Wednesday, February 14, 2018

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Dutchess legislature leaves its rules intact, in close vote

POUGHKEEPSIE – The super majority held by Republicans on the Dutchess County Legislature disappeared with last November’s election, which saw four GOP seats switch to the Democrats.  Republicans still hold a 14-11 majority, and had their way Tuesday night in blocking any changes to the legislature’s operating rules.

It was close, 13 to 12. 

One Republican sided with the Democrats, who were particularly unhappy with the standing provision that legislators who abstain, or are not in chamber for a vote have their votes cast with the prevailing majority when a vote on a resolution is taken.

Pam Kingsley, a resident of New Hamburg, called that provision a violation of the First Amendment.

She also wondered what would happen if in 2020, Democrats become the majority party.

“And these rules will then apply to you,” Kingsley said.  “So I ask, what makes more sense today?  To vote in support of the freedom of speech, to extend yourselves to your fellow legislators across the aisle in true nonpartisan manner, to respect the voices of constituents they represent and eliminate both these rules?  Or, to look like complete hypocrites in 2020 when these rules could possibly apply to you and you want them changed?”

Democrat Legislator Rebecca Edwards agreed with the ‘free speech’ analogy.

 “It’s just a very bizarre rule to me that anyone’s vote would ever be cast for them when they are out of the room,” Edwards said.  “If you’re not in the room, I just think you can’t vote and I do think that there’s a mechanism to respond to people who repeatedly duck out.  I can’t imagine doing that myself but if anyone ducks out, the voters should hear about it the next election.”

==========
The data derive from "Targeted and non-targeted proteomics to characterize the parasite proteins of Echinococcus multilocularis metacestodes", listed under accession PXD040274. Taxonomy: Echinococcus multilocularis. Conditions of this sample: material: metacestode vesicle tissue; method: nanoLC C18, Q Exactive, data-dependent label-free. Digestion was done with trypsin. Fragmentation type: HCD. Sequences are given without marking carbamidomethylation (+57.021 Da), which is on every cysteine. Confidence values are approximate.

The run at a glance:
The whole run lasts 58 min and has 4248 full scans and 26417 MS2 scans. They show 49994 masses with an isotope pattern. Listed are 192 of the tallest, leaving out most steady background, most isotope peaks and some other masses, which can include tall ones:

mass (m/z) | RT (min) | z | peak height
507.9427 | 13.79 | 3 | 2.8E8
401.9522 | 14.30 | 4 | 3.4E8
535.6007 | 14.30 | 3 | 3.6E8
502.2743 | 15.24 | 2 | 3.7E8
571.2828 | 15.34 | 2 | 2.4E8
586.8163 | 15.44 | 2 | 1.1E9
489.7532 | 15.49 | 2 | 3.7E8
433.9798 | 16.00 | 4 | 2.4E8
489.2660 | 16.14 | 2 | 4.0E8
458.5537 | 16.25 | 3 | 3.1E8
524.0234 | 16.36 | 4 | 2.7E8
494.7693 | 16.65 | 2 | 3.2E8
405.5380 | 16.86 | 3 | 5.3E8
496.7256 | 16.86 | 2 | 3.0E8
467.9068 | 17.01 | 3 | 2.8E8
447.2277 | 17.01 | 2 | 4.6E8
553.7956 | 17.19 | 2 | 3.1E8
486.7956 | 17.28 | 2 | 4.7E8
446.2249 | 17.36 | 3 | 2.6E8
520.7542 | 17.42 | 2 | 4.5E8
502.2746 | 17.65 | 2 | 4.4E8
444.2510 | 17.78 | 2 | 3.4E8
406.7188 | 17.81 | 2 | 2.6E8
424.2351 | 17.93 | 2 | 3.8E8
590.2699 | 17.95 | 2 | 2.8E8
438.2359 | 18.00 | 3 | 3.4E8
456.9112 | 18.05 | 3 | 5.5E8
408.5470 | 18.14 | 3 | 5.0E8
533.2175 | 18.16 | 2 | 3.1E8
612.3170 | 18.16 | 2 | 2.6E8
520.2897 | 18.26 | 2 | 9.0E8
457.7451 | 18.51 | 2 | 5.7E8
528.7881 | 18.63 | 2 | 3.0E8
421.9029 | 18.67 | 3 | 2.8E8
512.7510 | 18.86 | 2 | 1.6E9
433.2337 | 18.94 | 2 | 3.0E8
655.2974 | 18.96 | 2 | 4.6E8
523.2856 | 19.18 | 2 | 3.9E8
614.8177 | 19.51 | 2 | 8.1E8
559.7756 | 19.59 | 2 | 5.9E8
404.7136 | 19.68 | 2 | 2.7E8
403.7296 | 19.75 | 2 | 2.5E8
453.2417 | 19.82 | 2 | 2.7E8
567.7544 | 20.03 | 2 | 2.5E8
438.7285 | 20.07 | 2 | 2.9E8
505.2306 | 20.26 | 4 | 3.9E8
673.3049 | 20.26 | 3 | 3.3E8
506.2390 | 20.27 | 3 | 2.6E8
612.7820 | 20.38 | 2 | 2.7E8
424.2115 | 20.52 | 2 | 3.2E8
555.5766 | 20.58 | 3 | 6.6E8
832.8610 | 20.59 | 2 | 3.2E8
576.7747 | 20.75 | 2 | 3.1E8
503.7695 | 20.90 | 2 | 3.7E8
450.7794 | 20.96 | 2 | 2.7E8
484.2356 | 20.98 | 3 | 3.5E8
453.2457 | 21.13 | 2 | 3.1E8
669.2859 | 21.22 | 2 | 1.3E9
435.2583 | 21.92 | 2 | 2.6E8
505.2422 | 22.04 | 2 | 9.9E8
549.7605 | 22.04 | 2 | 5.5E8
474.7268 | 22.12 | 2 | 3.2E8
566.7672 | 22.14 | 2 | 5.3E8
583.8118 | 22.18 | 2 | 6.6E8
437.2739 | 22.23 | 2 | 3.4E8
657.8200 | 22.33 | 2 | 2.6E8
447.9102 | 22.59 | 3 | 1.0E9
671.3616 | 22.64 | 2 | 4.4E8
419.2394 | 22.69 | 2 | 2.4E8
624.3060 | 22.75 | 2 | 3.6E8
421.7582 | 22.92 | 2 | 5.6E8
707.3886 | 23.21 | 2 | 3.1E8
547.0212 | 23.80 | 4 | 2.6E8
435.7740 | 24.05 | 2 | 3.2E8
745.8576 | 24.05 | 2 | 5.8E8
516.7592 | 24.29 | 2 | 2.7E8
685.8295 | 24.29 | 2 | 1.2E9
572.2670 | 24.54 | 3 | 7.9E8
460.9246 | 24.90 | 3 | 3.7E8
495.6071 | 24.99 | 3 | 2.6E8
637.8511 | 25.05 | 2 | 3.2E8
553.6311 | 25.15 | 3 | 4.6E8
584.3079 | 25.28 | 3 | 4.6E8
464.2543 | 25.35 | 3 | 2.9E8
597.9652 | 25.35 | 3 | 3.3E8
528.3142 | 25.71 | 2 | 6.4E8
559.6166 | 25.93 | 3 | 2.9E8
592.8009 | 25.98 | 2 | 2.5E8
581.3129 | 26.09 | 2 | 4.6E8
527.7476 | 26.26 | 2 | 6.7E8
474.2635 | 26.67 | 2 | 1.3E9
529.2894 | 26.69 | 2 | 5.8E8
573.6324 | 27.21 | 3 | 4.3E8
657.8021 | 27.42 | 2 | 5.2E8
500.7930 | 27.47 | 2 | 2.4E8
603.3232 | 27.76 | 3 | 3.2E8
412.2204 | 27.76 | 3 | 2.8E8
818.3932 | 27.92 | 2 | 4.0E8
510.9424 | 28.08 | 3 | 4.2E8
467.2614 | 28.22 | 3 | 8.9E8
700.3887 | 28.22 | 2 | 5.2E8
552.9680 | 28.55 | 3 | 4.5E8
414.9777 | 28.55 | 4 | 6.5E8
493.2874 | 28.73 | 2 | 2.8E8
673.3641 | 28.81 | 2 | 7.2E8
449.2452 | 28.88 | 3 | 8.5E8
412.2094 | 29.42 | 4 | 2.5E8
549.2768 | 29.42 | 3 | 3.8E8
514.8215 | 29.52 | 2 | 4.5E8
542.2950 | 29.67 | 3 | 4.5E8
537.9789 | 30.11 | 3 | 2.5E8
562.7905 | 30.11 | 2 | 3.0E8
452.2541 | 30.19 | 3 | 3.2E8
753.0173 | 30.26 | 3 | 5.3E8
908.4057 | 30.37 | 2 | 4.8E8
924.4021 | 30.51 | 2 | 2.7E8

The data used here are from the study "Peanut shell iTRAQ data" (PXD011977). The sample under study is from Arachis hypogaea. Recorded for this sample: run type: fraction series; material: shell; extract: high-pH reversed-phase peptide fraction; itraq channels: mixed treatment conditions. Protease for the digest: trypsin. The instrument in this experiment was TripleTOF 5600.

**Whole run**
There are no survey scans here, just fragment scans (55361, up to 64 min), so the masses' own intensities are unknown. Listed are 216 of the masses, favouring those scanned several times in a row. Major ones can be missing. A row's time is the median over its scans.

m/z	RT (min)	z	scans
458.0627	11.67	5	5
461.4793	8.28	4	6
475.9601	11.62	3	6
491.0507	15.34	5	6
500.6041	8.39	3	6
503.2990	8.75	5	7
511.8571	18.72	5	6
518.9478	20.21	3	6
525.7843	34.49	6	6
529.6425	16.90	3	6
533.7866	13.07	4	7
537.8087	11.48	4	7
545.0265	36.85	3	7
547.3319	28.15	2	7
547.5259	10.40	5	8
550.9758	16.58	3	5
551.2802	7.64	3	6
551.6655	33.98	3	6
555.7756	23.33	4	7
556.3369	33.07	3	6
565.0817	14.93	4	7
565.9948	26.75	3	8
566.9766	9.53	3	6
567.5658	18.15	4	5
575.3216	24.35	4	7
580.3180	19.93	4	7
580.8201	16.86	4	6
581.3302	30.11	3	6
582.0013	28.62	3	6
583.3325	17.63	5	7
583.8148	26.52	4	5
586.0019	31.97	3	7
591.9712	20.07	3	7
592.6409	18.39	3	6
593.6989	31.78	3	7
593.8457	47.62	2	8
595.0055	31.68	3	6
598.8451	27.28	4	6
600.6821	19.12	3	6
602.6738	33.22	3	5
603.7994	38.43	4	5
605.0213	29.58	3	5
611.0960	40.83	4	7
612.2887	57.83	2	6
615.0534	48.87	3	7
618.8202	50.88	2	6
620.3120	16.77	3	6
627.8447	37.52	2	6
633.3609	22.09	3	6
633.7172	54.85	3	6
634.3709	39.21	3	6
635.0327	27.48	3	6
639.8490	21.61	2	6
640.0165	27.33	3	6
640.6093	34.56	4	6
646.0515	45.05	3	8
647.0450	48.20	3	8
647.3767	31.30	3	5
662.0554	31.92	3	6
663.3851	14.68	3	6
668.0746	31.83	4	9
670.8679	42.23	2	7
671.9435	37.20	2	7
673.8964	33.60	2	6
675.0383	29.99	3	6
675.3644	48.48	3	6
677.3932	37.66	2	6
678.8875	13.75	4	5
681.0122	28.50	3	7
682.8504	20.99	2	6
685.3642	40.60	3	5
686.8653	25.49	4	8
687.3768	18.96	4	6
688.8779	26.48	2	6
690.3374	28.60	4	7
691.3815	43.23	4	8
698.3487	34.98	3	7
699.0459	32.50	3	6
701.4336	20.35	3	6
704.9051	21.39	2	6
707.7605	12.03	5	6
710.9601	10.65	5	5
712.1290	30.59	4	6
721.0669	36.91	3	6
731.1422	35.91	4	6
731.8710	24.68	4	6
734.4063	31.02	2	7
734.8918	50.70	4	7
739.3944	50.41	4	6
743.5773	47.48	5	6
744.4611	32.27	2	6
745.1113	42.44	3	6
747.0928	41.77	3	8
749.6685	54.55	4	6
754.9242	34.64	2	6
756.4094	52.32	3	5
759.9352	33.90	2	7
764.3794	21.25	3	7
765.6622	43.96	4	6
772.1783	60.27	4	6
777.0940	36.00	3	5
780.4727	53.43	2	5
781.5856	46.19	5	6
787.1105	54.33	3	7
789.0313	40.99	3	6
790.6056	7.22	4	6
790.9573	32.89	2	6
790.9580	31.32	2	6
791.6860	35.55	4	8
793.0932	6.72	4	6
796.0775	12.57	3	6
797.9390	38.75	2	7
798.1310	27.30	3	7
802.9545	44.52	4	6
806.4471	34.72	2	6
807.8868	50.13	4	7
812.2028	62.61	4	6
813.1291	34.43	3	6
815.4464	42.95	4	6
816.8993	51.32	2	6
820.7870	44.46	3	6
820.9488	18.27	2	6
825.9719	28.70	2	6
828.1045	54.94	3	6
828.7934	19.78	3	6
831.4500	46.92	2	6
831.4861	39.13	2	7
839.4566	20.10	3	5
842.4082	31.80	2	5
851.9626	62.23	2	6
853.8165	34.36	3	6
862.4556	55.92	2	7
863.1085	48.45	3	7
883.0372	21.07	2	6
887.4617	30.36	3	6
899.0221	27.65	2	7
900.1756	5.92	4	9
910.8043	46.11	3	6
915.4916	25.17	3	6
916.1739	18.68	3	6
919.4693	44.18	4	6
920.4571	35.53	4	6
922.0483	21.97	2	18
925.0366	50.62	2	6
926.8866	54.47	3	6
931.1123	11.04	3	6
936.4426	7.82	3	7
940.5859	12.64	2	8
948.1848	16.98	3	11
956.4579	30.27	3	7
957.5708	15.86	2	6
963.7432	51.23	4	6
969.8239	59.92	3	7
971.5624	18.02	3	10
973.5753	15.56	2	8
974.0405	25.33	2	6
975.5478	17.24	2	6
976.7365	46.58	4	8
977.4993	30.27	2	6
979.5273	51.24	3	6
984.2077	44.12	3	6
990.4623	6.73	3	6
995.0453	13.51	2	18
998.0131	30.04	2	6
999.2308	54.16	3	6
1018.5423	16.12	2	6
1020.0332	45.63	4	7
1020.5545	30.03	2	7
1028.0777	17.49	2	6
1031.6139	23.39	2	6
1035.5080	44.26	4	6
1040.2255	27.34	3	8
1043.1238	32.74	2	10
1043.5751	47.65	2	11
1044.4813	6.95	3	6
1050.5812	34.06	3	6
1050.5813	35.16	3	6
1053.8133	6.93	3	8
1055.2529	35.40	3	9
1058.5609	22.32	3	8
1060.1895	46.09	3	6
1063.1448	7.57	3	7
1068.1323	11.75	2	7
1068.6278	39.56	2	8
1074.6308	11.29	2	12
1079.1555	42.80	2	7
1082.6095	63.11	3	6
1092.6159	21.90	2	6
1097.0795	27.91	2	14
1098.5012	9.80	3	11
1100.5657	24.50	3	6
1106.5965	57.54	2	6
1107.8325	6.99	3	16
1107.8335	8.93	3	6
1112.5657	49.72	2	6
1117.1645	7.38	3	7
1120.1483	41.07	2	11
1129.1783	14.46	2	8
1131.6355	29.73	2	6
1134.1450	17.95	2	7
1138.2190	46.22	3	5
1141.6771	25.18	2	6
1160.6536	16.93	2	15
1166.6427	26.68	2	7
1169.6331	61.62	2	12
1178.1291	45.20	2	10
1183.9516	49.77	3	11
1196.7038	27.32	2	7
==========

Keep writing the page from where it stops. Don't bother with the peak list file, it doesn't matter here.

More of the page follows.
Long-time legislator Barbara Jeter-Jackson said she does not recall ever missing a vote and would not want anyone casting a vote for her. 

Republican James Miccio saw the issue attempts by legislators to simply avoid a controversial vote.

“You cannot be absent for just one vote,” Miccio said.  “That’s what this; you can’t be absent for one vote because you don’t want to do that one but then come back and vote again later for one that’s not as controversial.  So, if you want to skip out from a vote, then leave the building and be absent for the rest of the meeting and be counted as absence.”

The lone Republican “no” vote came from Joseph Incoronato, who tried to introduce an amendment to limit censure to being convicted of a felony or misdemeanor resulting in a jail sentence.  The amendment did not receive a second.

At the last legislative session, Incoronato was censured for comments made over a year ago that were interpreted as suggesting rape victims are sometimes partially responsible for making themselves easy victims. 

He raised the ‘freedom of speech’ issue again, saying he was being suppressed for voicing an unpopular opinion. 

 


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